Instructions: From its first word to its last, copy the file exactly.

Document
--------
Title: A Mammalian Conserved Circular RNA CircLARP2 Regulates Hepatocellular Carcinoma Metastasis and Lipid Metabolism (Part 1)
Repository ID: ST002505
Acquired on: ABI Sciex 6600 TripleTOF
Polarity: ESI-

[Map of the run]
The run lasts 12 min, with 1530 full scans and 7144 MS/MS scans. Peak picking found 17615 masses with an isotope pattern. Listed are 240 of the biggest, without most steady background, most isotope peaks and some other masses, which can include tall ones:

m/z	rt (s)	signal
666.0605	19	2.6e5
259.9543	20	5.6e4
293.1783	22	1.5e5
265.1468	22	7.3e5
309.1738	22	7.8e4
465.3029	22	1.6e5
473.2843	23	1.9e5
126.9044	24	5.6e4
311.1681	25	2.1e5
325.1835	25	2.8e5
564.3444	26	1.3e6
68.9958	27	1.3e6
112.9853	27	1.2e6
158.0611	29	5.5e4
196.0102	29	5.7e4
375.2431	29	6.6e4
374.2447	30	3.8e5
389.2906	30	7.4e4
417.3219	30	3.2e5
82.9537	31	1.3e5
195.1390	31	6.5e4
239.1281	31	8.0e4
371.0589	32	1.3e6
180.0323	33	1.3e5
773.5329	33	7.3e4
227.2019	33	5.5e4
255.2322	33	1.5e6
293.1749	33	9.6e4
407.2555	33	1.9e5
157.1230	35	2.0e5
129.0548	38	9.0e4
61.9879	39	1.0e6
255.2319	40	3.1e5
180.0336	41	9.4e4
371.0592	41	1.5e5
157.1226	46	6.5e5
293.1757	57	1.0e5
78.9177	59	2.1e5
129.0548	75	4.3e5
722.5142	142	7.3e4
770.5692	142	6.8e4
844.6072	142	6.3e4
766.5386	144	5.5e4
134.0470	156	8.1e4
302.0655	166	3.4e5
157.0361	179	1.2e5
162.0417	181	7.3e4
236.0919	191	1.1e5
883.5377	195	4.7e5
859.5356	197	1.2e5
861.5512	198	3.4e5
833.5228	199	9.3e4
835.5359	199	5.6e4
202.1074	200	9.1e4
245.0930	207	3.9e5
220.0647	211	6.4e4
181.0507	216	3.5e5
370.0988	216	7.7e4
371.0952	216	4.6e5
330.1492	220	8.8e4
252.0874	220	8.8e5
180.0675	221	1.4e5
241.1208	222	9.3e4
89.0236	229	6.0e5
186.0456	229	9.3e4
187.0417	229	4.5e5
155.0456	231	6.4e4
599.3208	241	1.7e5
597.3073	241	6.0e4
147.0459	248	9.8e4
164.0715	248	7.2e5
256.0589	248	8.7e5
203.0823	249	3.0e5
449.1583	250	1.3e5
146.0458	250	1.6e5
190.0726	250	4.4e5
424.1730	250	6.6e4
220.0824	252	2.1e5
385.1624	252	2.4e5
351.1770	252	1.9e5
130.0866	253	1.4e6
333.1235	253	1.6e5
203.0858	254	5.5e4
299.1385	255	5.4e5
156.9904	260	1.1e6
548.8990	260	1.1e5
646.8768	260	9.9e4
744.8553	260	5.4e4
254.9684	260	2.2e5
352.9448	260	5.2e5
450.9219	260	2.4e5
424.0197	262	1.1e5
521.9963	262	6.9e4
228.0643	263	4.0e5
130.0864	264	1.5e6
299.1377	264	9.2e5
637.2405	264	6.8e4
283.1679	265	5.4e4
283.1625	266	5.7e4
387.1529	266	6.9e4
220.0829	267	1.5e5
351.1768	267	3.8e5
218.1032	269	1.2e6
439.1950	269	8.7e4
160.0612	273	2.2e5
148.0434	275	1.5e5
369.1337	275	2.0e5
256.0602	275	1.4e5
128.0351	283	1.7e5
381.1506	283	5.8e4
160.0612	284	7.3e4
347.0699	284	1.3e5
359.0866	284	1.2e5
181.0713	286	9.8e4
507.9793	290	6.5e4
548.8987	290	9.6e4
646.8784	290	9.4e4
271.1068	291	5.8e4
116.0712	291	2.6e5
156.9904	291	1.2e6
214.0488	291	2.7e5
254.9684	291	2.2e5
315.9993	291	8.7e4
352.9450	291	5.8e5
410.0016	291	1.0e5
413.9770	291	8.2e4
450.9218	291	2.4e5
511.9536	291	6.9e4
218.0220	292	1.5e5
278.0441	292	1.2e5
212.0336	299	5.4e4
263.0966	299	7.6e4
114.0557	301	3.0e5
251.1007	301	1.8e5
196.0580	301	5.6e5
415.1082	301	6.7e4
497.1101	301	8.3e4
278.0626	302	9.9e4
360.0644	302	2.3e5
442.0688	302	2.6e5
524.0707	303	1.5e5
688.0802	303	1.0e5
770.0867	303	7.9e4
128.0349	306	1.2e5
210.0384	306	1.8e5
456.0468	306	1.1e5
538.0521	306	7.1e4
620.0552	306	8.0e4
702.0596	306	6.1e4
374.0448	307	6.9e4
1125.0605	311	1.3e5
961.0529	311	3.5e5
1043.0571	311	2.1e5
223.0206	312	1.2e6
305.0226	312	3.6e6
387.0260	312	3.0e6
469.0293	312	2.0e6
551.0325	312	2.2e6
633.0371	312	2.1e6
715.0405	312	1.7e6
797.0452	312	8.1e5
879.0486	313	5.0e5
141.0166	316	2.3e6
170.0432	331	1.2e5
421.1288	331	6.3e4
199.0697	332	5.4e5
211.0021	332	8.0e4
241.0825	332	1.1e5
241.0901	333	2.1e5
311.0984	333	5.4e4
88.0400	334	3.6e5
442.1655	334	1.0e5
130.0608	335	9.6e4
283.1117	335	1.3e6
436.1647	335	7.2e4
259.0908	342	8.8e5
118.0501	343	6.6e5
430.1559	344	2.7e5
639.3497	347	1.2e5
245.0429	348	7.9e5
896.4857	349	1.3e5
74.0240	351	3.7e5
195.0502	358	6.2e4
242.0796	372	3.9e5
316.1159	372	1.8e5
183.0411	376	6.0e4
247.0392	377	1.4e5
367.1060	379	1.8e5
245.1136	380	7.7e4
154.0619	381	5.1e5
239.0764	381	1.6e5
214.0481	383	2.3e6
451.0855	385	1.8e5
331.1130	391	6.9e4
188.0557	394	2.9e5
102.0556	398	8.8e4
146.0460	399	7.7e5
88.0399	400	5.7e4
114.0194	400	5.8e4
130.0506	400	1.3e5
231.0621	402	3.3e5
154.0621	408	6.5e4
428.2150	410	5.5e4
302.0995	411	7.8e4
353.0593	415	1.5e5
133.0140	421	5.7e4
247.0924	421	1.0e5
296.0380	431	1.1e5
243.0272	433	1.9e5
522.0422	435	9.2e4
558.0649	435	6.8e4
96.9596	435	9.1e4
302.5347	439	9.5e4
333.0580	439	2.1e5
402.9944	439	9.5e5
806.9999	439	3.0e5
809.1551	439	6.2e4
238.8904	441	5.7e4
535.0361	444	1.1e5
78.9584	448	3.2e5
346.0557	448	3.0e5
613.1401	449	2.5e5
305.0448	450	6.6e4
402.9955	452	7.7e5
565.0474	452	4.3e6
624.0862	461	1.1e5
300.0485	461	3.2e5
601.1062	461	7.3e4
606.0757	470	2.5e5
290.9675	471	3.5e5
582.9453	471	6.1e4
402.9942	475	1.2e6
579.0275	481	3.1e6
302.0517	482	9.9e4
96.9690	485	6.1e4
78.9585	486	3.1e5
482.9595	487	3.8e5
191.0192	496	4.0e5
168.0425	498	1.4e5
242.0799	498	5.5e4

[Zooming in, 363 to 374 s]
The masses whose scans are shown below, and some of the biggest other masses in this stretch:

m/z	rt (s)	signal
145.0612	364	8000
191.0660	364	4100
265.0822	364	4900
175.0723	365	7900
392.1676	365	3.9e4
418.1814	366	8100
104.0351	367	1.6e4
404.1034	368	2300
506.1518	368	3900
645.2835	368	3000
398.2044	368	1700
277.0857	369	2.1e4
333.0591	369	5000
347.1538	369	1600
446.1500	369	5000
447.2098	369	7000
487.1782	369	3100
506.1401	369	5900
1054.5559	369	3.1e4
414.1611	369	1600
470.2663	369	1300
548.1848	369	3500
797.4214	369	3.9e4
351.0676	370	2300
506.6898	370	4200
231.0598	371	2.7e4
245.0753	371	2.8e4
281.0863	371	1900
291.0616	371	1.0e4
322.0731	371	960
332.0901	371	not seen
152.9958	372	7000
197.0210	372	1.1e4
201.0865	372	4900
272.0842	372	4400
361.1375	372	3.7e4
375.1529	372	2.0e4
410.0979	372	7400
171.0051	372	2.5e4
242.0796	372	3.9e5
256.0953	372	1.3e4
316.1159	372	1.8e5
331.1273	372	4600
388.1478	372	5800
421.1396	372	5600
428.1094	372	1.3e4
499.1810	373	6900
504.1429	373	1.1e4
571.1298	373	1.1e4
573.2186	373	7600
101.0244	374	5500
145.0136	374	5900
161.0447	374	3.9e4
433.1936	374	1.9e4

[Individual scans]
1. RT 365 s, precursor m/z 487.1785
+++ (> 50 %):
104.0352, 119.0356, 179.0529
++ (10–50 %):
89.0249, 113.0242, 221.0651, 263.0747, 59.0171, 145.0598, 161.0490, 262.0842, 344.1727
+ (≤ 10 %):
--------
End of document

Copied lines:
Title: A Mammalian Conserved Circular RNA CircLARP2 Regulates Hepatocellular Carcinoma Metastasis and Lipid Metabolism (Part 1)
Repository ID: ST002505
Acquired on: ABI Sciex 6600 TripleTOF
Polarity: ESI-

[Map of the run]
The run lasts 12 min, with 1530 full scans and 7144 MS/MS scans. Peak picking found 17615 masses with an isotope pattern. Listed are 240 of the biggest, without most steady background, most isotope peaks and some other masses, which can include tall ones:

m/z	rt (s)	signal
666.0605	19	2.6e5
259.9543	20	5.6e4
293.1783	22	1.5e5
265.1468	22	7.3e5
309.1738	22	7.8e4
465.3029	22	1.6e5
473.2843	23	1.9e5
126.9044	24	5.6e4
311.1681	25	2.1e5
325.1835	25	2.8e5
564.3444	26	1.3e6
68.9958	27	1.3e6
112.9853	27	1.2e6
158.0611	29	5.5e4
196.0102	29	5.7e4
375.2431	29	6.6e4
374.2447	30	3.8e5
389.2906	30	7.4e4
417.3219	30	3.2e5
82.9537	31	1.3e5
195.1390	31	6.5e4
239.1281	31	8.0e4
371.0589	32	1.3e6
180.0323	33	1.3e5
773.5329	33	7.3e4
227.2019	33	5.5e4
255.2322	33	1.5e6
293.1749	33	9.6e4
407.2555	33	1.9e5
157.1230	35	2.0e5
129.0548	38	9.0e4
61.9879	39	1.0e6
255.2319	40	3.1e5
180.0336	41	9.4e4
371.0592	41	1.5e5
157.1226	46	6.5e5
293.1757	57	1.0e5
78.9177	59	2.1e5
129.0548	75	4.3e5
722.5142	142	7.3e4
770.5692	142	6.8e4
844.6072	142	6.3e4
766.5386	144	5.5e4
134.0470	156	8.1e4
302.0655	166	3.4e5
157.0361	179	1.2e5
162.0417	181	7.3e4
236.0919	191	1.1e5
883.5377	195	4.7e5
859.5356	197	1.2e5
861.5512	198	3.4e5
833.5228	199	9.3e4
835.5359	199	5.6e4
202.1074	200	9.1e4
245.0930	207	3.9e5
220.0647	211	6.4e4
181.0507	216	3.5e5
370.0988	216	7.7e4
371.0952	216	4.6e5
330.1492	220	8.8e4
252.0874	220	8.8e5
180.0675	221	1.4e5
241.1208	222	9.3e4
89.0236	229	6.0e5
186.0456	229	9.3e4
187.0417	229	4.5e5
155.0456	231	6.4e4
599.3208	241	1.7e5
597.3073	241	6.0e4
147.0459	248	9.8e4
164.0715	248	7.2e5
256.0589	248	8.7e5
203.0823	249	3.0e5
449.1583	250	1.3e5
146.0458	250	1.6e5
190.0726	250	4.4e5
424.1730	250	6.6e4
220.0824	252	2.1e5
385.1624	252	2.4e5
351.1770	252	1.9e5
130.0866	253	1.4e6
333.1235	253	1.6e5
203.0858	254	5.5e4
299.1385	255	5.4e5
156.9904	260	1.1e6
548.8990	260	1.1e5
646.8768	260	9.9e4
744.8553	260	5.4e4
254.9684	260	2.2e5
352.9448	260	5.2e5
450.9219	260	2.4e5
424.0197	262	1.1e5
521.9963	262	6.9e4
228.0643	263	4.0e5
130.0864	264	1.5e6
299.1377	264	9.2e5
637.2405	264	6.8e4
283.1679	265	5.4e4
283.1625	266	5.7e4
387.1529	266	6.9e4
220.0829	267	1.5e5
351.1768	267	3.8e5
218.1032	269	1.2e6
439.1950	269	8.7e4
160.0612	273	2.2e5
148.0434	275	1.5e5
369.1337	275	2.0e5
256.0602	275	1.4e5
128.0351	283	1.7e5
381.1506	283	5.8e4
160.0612	284	7.3e4
347.0699	284	1.3e5
359.0866	284	1.2e5
181.0713	286	9.8e4
507.9793	290	6.5e4
548.8987	290	9.6e4
646.8784	290	9.4e4
271.1068	291	5.8e4
116.0712	291	2.6e5
156.9904	291	1.2e6
214.0488	291	2.7e5
254.9684	291	2.2e5
315.9993	291	8.7e4
352.9450	291	5.8e5
410.0016	291	1.0e5
413.9770	291	8.2e4
450.9218	291	2.4e5
511.9536	291	6.9e4
218.0220	292	1.5e5
278.0441	292	1.2e5
212.0336	299	5.4e4
263.0966	299	7.6e4
114.0557	301	3.0e5
251.1007	301	1.8e5
196.0580	301	5.6e5
415.1082	301	6.7e4
497.1101	301	8.3e4
278.0626	302	9.9e4
360.0644	302	2.3e5
442.0688	302	2.6e5
524.0707	303	1.5e5
688.0802	303	1.0e5
770.0867	303	7.9e4
128.0349	306	1.2e5
210.0384	306	1.8e5
456.0468	306	1.1e5
538.0521	306	7.1e4
620.0552	306	8.0e4
702.0596	306	6.1e4
374.0448	307	6.9e4
1125.0605	311	1.3e5
961.0529	311	3.5e5
1043.0571	311	2.1e5
223.0206	312	1.2e6
305.0226	312	3.6e6
387.0260	312	3.0e6
469.0293	312	2.0e6
551.0325	312	2.2e6
633.0371	312	2.1e6
715.0405	312	1.7e6
797.0452	312	8.1e5
879.0486	313	5.0e5
141.0166	316	2.3e6
170.0432	331	1.2e5
421.1288	331	6.3e4
199.0697	332	5.4e5
211.0021	332	8.0e4
241.0825	332	1.1e5
241.0901	333	2.1e5
311.0984	333	5.4e4
88.0400	334	3.6e5
442.1655	334	1.0e5
130.0608	335	9.6e4
283.1117	335	1.3e6
436.1647	335	7.2e4
259.0908	342	8.8e5
118.0501	343	6.6e5
430.1559	344	2.7e5
639.3497	347	1.2e5
245.0429	348	7.9e5
896.4857	349	1.3e5
74.0240	351	3.7e5
195.0502	358	6.2e4
242.0796	372	3.9e5
316.1159	372	1.8e5
183.0411	376	6.0e4
247.0392	377	1.4e5
367.1060	379	1.8e5
245.1136	380	7.7e4
154.0619	381	5.1e5
239.0764	381	1.6e5
214.0481	383	2.3e6
451.0855	385	1.8e5
331.1130	391	6.9e4
188.0557	394	2.9e5
102.0556	398	8.8e4
146.0460	399	7.7e5
88.0399	400	5.7e4
114.0194	400	5.8e4
130.0506	400	1.3e5
231.0621	402	3.3e5
154.0621	408	6.5e4
428.2150	410	5.5e4
302.0995	411	7.8e4
353.0593	415	1.5e5
133.0140	421	5.7e4
247.0924	421	1.0e5
296.0380	431	1.1e5
243.0272	433	1.9e5
522.0422	435	9.2e4
558.0649	435	6.8e4
96.9596	435	9.1e4
302.5347	439	9.5e4
333.0580	439	2.1e5
402.9944	439	9.5e5
806.9999	439	3.0e5
809.1551	439	6.2e4
238.8904	441	5.7e4
535.0361	444	1.1e5
78.9584	448	3.2e5
346.0557	448	3.0e5
613.1401	449	2.5e5
305.0448	450	6.6e4
402.9955	452	7.7e5
565.0474	452	4.3e6
624.0862	461	1.1e5
300.0485	461	3.2e5
601.1062	461	7.3e4
606.0757	470	2.5e5
290.9675	471	3.5e5
582.9453	471	6.1e4
402.9942	475	1.2e6
579.0275	481	3.1e6
302.0517	482	9.9e4
96.9690	485	6.1e4
78.9585	486	3.1e5
482.9595	487	3.8e5
191.0192	496	4.0e5
168.0425	498	1.4e5
242.0799	498	5.5e4

[Zooming in, 363 to 374 s]
The masses whose scans are shown below, and some of the biggest other masses in this stretch:

m/z	rt (s)	signal
145.0612	364	8000
191.0660	364	4100
265.0822	364	4900
175.0723	365	7900
392.1676	365	3.9e4
418.1814	366	8100
104.0351	367	1.6e4
404.1034	368	2300
506.1518	368	3900
645.2835	368	3000
398.2044	368	1700
277.0857	369	2.1e4
333.0591	369	5000
347.1538	369	1600
446.1500	369	5000
447.2098	369	7000
487.1782	369	3100
506.1401	369	5900
1054.5559	369	3.1e4
414.1611	369	1600
470.2663	369	1300
548.1848	369	3500
797.4214	369	3.9e4
351.0676	370	2300
506.6898	370	4200
231.0598	371	2.7e4
245.0753	371	2.8e4
281.0863	371	1900
291.0616	371	1.0e4
322.0731	371	960
332.0901	371	not seen
152.9958	372	7000
197.0210	372	1.1e4
201.0865	372	4900
272.0842	372	4400
361.1375	372	3.7e4
375.1529	372	2.0e4
410.0979	372	7400
171.0051	372	2.5e4
242.0796	372	3.9e5
256.0953	372	1.3e4
316.1159	372	1.8e5
331.1273	372	4600
388.1478	372	5800
421.1396	372	5600
428.1094	372	1.3e4
499.1810	373	6900
504.1429	373	1.1e4
571.1298	373	1.1e4
573.2186	373	7600
101.0244	374	5500
145.0136	374	5900
161.0447	374	3.9e4
433.1936	374	1.9e4

[Individual scans]
1. RT 365 s, precursor m/z 487.1785
+++ (> 50 %):
104.0352, 119.0356, 179.0529
++ (10–50 %):
89.0249, 113.0242, 221.0651, 263.0747, 59.0171, 145.0598, 161.0490, 262.0842, 344.1727
+ (≤ 10 %):